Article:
2017 Hugh Rogers Fellows

In 2017, Hugh Rogers Fellowships were awarded to Thea Rossen in the field of arts and culture, Dr. Jennifer Payne in the field of healthcare and medical research, and John-Paul Plazzer in the field of healthcare and medical research.

Thea Rossen

Music for our Changing Climate

In collaboration with Boston artist Maria Finkelmeier, Thea Rossen will develop a brand new work for percussion that engages with the issues surrounding climate change. The work will engage with collections of relevant scientific data and feature an immersive lighting component and sound installation. With the support of the Kadence Arts organisation, Maria and Thea will create an inspiring performance piece capable of reaching large international audiences with a positive and informative message about climate change.

Dr Jennifer Payne, Monash University

The fight against superbugs: developing antibiotics that arm our immune system

No new antibiotics have reached pharmacy shelves in 20 years. Unless new treatments become available, the death toll from antibiotic-resistant bacteria is predicted to overtake cancer by 2050. The deadly pathogens we face are not only resistant to current treatments, but can also evade the body's own defence strategy – our immune system. The new antibiotics Jennifer is developing directly attack resistant bacteria, while simultaneously activating the immune system and inciting the body’s inherent defence capability. Dr Payne will visit Harvard Medical School as well as the Division of Infectious Diseases at Massachusetts General Hospital.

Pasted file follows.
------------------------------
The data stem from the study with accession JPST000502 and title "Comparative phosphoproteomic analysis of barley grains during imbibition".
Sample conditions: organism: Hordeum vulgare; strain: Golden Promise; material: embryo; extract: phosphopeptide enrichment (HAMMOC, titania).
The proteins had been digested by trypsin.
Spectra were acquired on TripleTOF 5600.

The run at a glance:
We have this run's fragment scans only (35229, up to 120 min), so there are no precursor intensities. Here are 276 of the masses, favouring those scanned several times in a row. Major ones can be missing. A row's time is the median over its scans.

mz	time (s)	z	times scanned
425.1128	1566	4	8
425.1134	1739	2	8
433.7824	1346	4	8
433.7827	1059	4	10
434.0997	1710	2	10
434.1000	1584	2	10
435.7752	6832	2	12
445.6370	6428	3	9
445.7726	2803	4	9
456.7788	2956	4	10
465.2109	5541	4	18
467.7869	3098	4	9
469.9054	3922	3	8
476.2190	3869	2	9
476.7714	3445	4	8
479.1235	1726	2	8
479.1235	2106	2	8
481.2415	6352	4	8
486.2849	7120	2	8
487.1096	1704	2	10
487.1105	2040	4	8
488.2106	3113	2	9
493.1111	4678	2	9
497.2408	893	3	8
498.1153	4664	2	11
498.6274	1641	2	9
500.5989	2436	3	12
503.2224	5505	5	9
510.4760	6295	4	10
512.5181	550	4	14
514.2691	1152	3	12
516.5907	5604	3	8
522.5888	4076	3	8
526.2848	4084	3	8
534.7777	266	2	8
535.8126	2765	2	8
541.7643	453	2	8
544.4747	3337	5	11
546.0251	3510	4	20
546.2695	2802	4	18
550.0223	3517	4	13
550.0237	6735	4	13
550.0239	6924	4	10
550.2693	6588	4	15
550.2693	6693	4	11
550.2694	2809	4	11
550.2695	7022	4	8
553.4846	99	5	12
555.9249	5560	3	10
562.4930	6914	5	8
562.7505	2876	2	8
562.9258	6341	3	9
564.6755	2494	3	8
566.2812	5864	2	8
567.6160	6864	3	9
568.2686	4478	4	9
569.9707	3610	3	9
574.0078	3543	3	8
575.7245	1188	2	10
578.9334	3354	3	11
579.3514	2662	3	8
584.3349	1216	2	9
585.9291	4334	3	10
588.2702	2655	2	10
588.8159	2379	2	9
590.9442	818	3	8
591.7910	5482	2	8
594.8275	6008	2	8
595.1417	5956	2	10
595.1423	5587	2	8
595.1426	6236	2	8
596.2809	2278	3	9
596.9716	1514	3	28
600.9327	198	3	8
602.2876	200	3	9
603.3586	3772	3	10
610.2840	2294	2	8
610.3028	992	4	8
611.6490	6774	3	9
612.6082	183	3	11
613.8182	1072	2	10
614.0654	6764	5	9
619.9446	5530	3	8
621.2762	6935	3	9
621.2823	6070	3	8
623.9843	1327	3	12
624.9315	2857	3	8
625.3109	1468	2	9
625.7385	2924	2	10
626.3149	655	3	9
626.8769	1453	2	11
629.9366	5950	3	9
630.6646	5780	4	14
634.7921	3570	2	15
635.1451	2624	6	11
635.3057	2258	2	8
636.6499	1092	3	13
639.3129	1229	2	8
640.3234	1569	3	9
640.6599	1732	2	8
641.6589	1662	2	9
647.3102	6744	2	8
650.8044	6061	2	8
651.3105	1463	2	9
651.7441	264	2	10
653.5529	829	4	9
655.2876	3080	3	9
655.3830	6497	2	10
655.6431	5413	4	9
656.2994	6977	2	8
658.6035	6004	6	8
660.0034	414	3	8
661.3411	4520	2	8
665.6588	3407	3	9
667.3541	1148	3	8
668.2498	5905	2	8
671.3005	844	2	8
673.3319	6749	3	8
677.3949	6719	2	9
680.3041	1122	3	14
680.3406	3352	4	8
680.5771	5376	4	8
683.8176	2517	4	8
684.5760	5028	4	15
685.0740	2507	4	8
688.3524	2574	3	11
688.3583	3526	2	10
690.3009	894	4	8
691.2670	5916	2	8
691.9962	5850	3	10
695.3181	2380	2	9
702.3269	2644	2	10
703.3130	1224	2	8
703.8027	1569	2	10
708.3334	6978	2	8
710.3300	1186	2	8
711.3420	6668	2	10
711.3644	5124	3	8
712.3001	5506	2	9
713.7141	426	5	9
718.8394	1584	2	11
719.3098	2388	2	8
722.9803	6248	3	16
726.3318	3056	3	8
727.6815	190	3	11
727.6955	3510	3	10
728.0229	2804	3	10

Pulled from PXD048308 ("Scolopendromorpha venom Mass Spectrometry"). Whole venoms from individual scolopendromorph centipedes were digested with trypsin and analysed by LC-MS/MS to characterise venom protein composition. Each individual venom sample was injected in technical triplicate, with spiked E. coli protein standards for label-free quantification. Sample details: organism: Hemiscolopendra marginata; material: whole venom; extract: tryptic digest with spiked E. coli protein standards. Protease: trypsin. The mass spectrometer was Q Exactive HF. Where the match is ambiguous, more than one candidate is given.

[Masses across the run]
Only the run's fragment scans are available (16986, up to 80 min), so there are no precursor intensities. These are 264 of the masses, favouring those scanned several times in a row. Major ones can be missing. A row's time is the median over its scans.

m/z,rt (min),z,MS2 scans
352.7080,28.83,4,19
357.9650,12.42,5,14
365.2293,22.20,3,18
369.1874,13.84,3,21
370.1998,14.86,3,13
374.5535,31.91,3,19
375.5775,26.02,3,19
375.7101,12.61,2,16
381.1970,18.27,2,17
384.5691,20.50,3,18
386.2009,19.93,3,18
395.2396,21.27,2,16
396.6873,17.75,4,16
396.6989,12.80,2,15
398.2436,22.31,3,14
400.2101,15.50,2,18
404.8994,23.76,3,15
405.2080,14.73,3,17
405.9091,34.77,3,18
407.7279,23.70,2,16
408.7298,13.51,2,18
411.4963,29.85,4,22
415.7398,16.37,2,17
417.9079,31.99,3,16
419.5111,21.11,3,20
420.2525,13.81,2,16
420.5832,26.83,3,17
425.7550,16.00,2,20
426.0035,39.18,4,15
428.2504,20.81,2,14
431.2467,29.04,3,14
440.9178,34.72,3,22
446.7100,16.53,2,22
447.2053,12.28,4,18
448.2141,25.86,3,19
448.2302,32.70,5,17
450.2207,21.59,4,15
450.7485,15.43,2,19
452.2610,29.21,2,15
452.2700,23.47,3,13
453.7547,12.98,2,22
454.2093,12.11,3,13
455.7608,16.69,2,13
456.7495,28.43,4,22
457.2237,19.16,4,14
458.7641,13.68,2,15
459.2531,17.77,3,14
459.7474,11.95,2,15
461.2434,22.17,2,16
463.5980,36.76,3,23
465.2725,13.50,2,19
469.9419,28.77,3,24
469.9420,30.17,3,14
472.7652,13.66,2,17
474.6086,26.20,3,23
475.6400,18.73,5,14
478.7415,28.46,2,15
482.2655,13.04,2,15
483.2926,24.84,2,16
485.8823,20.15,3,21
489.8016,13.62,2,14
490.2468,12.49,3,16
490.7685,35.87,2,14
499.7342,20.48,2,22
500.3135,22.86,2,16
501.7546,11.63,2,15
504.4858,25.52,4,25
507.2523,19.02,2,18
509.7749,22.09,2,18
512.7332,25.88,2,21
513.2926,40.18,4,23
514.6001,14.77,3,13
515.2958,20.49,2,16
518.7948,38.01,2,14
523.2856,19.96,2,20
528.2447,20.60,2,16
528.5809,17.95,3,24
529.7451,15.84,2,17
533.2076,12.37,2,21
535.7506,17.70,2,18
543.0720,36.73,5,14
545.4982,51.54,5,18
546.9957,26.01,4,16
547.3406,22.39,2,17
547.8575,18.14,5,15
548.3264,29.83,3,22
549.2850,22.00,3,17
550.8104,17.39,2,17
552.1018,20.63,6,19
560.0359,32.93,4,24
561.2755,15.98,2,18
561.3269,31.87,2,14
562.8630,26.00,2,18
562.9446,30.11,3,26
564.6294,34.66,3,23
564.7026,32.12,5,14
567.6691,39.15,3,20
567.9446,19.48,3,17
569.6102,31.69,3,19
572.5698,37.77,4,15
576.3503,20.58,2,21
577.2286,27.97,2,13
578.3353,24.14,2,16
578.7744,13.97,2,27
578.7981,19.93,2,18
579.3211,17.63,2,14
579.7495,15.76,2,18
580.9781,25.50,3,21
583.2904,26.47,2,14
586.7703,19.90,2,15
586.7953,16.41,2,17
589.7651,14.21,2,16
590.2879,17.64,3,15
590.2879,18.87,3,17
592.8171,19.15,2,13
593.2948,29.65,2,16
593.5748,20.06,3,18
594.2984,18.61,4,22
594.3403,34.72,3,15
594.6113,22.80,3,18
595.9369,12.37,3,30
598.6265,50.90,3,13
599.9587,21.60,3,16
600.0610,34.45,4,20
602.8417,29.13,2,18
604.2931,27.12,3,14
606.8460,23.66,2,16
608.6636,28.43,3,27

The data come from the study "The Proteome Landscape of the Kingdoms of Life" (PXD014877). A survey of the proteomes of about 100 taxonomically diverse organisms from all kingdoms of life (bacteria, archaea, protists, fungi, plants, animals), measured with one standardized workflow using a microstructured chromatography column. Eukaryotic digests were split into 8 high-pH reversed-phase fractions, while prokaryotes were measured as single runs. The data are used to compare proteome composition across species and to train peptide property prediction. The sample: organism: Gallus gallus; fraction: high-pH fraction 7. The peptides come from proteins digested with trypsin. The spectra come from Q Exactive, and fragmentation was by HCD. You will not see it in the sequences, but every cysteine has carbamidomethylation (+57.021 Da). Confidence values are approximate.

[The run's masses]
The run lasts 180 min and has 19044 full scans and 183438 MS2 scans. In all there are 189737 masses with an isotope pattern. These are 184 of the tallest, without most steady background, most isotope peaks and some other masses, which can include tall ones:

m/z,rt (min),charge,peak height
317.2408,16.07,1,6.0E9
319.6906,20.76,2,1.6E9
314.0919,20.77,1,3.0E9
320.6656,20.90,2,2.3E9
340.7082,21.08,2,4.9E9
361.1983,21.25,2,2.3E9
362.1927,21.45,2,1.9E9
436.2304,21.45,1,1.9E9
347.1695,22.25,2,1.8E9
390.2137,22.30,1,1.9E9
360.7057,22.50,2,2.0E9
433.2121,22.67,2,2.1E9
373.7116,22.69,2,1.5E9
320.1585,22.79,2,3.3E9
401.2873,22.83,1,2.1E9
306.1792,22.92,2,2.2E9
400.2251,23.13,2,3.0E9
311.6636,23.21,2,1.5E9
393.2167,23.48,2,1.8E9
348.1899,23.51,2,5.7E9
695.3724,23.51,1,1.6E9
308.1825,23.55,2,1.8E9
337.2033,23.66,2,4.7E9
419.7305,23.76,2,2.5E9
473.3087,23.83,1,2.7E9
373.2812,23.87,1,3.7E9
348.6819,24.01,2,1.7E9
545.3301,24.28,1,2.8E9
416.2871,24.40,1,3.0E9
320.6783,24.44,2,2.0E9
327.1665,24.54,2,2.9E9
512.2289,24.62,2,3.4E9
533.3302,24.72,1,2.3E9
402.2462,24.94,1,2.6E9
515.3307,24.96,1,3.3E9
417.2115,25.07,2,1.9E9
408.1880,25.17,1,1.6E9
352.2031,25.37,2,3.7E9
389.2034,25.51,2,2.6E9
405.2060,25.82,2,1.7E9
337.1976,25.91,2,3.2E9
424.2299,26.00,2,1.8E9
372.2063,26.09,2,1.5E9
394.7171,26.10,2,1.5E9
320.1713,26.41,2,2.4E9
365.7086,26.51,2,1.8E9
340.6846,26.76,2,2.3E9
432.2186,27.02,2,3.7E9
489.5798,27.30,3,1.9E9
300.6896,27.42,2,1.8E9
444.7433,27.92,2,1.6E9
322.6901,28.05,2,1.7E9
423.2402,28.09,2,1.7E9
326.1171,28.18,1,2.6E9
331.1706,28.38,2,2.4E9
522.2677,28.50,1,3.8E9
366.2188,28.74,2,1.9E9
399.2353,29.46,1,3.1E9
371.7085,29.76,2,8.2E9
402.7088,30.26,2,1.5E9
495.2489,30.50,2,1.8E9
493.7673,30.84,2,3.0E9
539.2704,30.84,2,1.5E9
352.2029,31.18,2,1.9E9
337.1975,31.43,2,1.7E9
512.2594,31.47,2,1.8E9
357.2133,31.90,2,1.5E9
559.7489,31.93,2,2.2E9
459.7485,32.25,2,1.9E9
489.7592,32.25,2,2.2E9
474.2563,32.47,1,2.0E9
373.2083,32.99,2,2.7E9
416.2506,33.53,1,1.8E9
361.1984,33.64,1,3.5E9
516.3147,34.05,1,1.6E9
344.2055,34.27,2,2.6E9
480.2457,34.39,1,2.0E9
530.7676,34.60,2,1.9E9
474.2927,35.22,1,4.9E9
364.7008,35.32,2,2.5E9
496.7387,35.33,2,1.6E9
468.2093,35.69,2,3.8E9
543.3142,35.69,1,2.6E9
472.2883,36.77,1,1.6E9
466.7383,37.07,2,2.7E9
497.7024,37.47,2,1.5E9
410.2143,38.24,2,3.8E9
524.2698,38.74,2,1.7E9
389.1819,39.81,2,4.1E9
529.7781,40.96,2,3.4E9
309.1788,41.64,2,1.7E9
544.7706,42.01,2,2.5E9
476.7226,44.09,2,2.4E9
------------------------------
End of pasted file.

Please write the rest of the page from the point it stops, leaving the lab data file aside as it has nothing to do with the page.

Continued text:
John-Paul Plazzer, The Royal Melbourne Hospital

Enhancing the InSiGHT Databases by building capabilities with ClinGen

Medical advances will be strongly influenced by genetics and genomics, and while the technical capacity to sequence the human genome is now close to routine, the interpretation of genetic variation remains a ‘road block’. InSiGHT is considered a leading exemplar of addressing the issue of imbalance between DNA sequencing capacity and its interpretation. The InSiGHTdatabases of most genes responsible for gastrointestinal (GI) cancer predisposition is curated and managed in Melbourne at The Royal Melbourne Hospital. John-Paul Plazzer, who is the professional curator of the InSiGHT databases, will engage directly with the US professionals working on this issue. This will achieve the important goal of harmonising internationally the challenging task of interpreting variants of uncertain significance in genes responsible for familial GI cancers with the most informed and authoritative interpretation based on the combined expertise of genomic centres in Boston and the international InSiGHT databases.